Mapping: DefaultPageMap
Map Field: BottomMiddle
Ad Slot: PW1_RON_Top_Billboard
Size Mappings: top_billboard_970x250

Causes and Prevention of Strokes in Dogs

Source: PetWave, Updated on July 16, 2015

Causes of Stroke

The effects of a stroke are caused by lack of normal oxygen delivery to the brain. When they occur in dogs, strokes can be associated with Cushing’s disease (hyperadrenocorticism), Rocky Mountain spotted fever, diabetes mellitus, heart disease, kidney disease or thyroid disease. In rare cases, internal parasites can contribute to strokes. Most strokes in dogs are caused by an embolus, which is a blood clot that develops at a remote site and then travels through the circulatory system, eventually lodging in a smaller vessel and interrupting blood flow to the affected area. When an embolus becomes lodged in and obstructs an artery in the brain, it causes the surrounding tissue to die - a condition called “infarction.”

Other causes of stroke in dogs include bleeding into the brain from ruptured cerebral blood vessels, clotting of blood within a cerebral artery and cerebral tumors. A stroke can occur when a fragment of fat or spinal cartilage becomes dislodged and trapped in brain tissue. Strokes can also occur in dogs whose brains did not develop normally and in dogs with inherited coagulation (blood-clotting) disorders. Blunt trauma to the head, and poisons such as rodenticides, have been known to cause strokes in dogs as well. Disseminated intravascular coagulation (DIC) is a condition known to cause both bleeding and infarction within the brain. Sometimes, strokes happen for no apparent reason. In most cases, the actual cause of a dog’s stroke will never be determined.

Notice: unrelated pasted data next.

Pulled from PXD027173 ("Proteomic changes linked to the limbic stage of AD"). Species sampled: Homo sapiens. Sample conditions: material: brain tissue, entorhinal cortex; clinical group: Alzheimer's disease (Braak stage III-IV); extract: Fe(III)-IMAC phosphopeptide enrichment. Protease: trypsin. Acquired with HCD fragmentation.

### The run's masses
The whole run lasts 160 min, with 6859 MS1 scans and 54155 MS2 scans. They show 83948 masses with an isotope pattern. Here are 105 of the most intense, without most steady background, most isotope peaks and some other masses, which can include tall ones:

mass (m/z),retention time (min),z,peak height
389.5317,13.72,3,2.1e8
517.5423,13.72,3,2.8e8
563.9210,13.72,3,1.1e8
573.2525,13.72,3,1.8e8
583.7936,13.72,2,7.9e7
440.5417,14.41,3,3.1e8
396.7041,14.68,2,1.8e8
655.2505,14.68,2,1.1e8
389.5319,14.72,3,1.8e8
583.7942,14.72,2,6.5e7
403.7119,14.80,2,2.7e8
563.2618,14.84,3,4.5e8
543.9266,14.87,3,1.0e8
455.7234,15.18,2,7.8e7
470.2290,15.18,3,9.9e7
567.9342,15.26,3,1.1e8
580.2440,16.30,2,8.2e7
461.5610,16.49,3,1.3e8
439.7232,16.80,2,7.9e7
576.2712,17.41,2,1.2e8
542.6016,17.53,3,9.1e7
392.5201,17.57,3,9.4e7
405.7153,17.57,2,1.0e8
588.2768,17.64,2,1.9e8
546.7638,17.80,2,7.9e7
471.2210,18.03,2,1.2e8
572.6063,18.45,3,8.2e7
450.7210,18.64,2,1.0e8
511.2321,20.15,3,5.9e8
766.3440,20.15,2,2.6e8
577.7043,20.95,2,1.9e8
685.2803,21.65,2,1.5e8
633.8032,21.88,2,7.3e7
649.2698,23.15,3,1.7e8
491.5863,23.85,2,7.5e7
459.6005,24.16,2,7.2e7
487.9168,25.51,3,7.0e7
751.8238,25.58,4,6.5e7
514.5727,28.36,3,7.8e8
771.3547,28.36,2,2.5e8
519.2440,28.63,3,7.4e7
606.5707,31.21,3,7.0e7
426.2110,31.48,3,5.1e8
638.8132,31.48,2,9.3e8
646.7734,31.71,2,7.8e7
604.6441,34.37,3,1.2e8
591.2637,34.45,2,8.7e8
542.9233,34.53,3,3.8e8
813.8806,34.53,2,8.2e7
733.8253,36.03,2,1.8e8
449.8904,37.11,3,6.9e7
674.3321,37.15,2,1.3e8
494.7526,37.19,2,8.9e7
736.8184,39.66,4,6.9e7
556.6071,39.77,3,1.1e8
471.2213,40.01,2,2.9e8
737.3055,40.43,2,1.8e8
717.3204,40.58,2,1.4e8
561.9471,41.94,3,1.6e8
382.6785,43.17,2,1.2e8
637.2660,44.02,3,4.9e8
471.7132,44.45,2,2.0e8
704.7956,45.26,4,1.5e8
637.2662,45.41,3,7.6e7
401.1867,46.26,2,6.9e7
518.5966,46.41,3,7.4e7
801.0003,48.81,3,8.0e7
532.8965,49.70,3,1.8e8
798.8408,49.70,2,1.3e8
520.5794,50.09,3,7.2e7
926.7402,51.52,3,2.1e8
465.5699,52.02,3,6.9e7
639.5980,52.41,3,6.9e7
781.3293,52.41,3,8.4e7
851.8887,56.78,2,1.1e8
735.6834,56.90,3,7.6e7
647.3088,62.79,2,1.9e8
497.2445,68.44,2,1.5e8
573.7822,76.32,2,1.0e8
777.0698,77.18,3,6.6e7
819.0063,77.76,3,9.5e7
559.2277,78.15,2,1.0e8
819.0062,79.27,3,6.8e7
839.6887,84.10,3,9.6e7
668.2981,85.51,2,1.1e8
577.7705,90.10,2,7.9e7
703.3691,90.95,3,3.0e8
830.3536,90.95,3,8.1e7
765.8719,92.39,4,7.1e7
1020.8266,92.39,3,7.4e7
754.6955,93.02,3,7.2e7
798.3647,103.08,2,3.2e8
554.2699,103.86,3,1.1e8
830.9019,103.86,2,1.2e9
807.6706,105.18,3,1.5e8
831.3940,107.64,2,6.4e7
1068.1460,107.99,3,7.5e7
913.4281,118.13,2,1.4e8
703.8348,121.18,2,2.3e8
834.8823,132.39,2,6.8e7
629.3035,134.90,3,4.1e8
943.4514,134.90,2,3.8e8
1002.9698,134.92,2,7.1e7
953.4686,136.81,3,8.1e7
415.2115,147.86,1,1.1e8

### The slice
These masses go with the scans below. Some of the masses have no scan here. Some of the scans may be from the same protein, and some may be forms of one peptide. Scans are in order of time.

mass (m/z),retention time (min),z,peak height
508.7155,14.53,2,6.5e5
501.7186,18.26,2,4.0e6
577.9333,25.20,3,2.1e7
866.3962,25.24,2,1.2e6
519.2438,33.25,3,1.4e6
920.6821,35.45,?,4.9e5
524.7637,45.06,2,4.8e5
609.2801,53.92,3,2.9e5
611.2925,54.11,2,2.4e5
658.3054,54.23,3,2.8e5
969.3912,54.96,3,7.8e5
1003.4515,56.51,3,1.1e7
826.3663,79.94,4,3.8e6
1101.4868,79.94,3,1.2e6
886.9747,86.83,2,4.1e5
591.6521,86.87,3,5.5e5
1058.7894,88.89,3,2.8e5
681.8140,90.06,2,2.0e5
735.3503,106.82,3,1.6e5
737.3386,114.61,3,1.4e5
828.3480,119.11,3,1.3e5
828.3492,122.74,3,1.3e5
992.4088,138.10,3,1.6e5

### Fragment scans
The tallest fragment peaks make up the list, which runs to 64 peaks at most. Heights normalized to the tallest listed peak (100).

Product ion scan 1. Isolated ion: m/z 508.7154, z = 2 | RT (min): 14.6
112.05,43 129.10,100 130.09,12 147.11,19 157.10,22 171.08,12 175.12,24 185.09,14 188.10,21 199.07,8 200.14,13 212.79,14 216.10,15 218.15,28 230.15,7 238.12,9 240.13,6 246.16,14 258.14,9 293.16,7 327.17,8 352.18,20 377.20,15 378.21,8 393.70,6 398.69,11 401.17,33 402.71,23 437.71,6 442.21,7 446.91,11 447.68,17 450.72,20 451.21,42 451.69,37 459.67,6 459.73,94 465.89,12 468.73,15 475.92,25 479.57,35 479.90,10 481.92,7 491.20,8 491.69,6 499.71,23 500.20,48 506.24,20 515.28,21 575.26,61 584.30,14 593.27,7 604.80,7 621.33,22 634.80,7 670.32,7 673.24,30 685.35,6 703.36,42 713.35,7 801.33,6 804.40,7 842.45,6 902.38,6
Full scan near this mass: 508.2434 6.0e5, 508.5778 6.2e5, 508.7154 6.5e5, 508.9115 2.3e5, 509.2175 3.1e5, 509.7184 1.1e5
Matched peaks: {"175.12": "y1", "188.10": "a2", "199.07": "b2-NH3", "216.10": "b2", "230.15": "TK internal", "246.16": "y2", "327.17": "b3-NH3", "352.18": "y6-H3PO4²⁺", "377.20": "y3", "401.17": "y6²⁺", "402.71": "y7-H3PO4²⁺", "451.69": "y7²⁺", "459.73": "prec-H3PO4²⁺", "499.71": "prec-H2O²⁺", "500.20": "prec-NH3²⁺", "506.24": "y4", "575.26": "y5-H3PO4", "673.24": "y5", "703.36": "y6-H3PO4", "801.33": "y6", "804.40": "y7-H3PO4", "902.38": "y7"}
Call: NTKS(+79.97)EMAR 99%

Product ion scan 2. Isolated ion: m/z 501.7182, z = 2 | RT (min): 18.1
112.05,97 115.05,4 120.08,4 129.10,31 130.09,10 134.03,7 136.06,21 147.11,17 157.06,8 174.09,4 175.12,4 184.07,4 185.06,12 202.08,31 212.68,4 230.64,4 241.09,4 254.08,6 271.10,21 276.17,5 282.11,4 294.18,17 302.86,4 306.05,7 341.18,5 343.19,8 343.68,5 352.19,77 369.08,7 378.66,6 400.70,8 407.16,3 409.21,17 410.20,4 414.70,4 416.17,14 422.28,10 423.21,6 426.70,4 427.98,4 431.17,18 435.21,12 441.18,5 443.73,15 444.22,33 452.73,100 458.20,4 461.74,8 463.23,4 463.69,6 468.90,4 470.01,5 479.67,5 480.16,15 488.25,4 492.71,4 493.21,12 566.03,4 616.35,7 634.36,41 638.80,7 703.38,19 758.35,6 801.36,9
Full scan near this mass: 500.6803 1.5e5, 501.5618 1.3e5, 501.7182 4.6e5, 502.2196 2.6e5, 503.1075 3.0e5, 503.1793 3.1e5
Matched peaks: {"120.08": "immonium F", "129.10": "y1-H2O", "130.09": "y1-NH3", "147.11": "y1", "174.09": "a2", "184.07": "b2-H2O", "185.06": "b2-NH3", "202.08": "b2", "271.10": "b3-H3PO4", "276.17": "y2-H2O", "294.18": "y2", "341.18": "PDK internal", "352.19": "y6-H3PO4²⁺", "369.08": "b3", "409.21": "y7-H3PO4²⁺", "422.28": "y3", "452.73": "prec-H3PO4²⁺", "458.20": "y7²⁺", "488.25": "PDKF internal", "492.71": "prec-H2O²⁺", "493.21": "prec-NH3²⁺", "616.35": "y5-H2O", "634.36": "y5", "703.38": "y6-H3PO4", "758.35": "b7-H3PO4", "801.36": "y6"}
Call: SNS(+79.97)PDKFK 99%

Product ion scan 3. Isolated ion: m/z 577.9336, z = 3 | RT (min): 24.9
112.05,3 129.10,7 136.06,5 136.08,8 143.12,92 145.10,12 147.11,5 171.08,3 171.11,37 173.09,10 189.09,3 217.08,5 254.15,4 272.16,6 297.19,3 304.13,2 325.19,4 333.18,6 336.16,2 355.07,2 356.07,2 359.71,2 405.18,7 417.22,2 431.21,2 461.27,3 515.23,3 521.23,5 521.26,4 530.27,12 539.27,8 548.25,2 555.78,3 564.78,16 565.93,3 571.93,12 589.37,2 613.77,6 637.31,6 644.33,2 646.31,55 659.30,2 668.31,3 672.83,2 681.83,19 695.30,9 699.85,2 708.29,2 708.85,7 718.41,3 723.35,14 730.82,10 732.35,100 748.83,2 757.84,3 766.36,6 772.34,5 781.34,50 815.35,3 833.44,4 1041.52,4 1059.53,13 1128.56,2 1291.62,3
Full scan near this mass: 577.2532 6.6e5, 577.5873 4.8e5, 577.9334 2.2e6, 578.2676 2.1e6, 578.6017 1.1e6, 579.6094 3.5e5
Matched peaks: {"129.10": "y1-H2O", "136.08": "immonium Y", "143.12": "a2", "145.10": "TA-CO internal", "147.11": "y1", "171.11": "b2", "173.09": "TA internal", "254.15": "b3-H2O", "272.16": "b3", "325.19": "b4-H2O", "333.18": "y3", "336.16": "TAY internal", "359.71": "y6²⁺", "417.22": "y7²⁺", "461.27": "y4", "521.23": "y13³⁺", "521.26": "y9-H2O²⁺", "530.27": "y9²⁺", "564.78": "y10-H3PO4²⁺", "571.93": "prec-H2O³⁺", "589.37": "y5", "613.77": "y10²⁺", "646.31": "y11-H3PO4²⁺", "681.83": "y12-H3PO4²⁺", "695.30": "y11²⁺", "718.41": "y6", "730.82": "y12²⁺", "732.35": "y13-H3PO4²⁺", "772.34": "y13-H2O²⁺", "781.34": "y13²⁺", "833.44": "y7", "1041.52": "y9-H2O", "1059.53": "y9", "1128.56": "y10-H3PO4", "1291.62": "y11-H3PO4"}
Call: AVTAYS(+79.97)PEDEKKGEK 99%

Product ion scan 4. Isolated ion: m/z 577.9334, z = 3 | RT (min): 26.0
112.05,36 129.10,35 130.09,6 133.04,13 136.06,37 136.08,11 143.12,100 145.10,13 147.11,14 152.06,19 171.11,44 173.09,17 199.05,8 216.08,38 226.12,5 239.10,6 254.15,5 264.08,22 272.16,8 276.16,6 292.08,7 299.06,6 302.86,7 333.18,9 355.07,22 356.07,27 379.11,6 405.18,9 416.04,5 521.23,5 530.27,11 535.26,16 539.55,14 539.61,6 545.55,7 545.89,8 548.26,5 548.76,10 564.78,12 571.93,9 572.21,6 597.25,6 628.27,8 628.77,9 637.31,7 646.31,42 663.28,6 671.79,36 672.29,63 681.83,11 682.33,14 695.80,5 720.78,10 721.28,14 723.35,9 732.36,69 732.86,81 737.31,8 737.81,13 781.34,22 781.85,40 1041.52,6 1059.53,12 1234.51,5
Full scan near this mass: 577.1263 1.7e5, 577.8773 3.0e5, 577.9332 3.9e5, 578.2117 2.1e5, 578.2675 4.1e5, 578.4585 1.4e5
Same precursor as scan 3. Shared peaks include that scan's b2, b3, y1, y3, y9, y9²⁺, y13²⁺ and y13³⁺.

Prevention of Stroke in Dogs

There is no known way to prevent strokes in dogs.

Special Notes

Continual supportive care and supervision are extremely important for dogs that have suffered a stroke. As long as the stroke is diagnosed and treated in a timely manner, a full recovery is possible.

Mapping: DefaultPageMap
Map Field: TopRight
Ad Slot: PW1_RON_Top_Right
Size Mappings: Top_Right
Mapping: DefaultPageMap
Map Field: BottomRight
Ad Slot: PW1_RON_Btm_Right
Size Mappings: Btm_Right
Mapping: DefaultPageMap
Map Field: BottomLeft
Ad Slot: PW1_RON_Btm_Left_300x250
Size Mappings:

Dog Health Center

Lead Poisoning

Dogs can be poisoned when they ingest lead – especially if they have repeated exposure to the substance. Lead is found in a number of places and in a number of different things

Learn more about: Lead Poisoning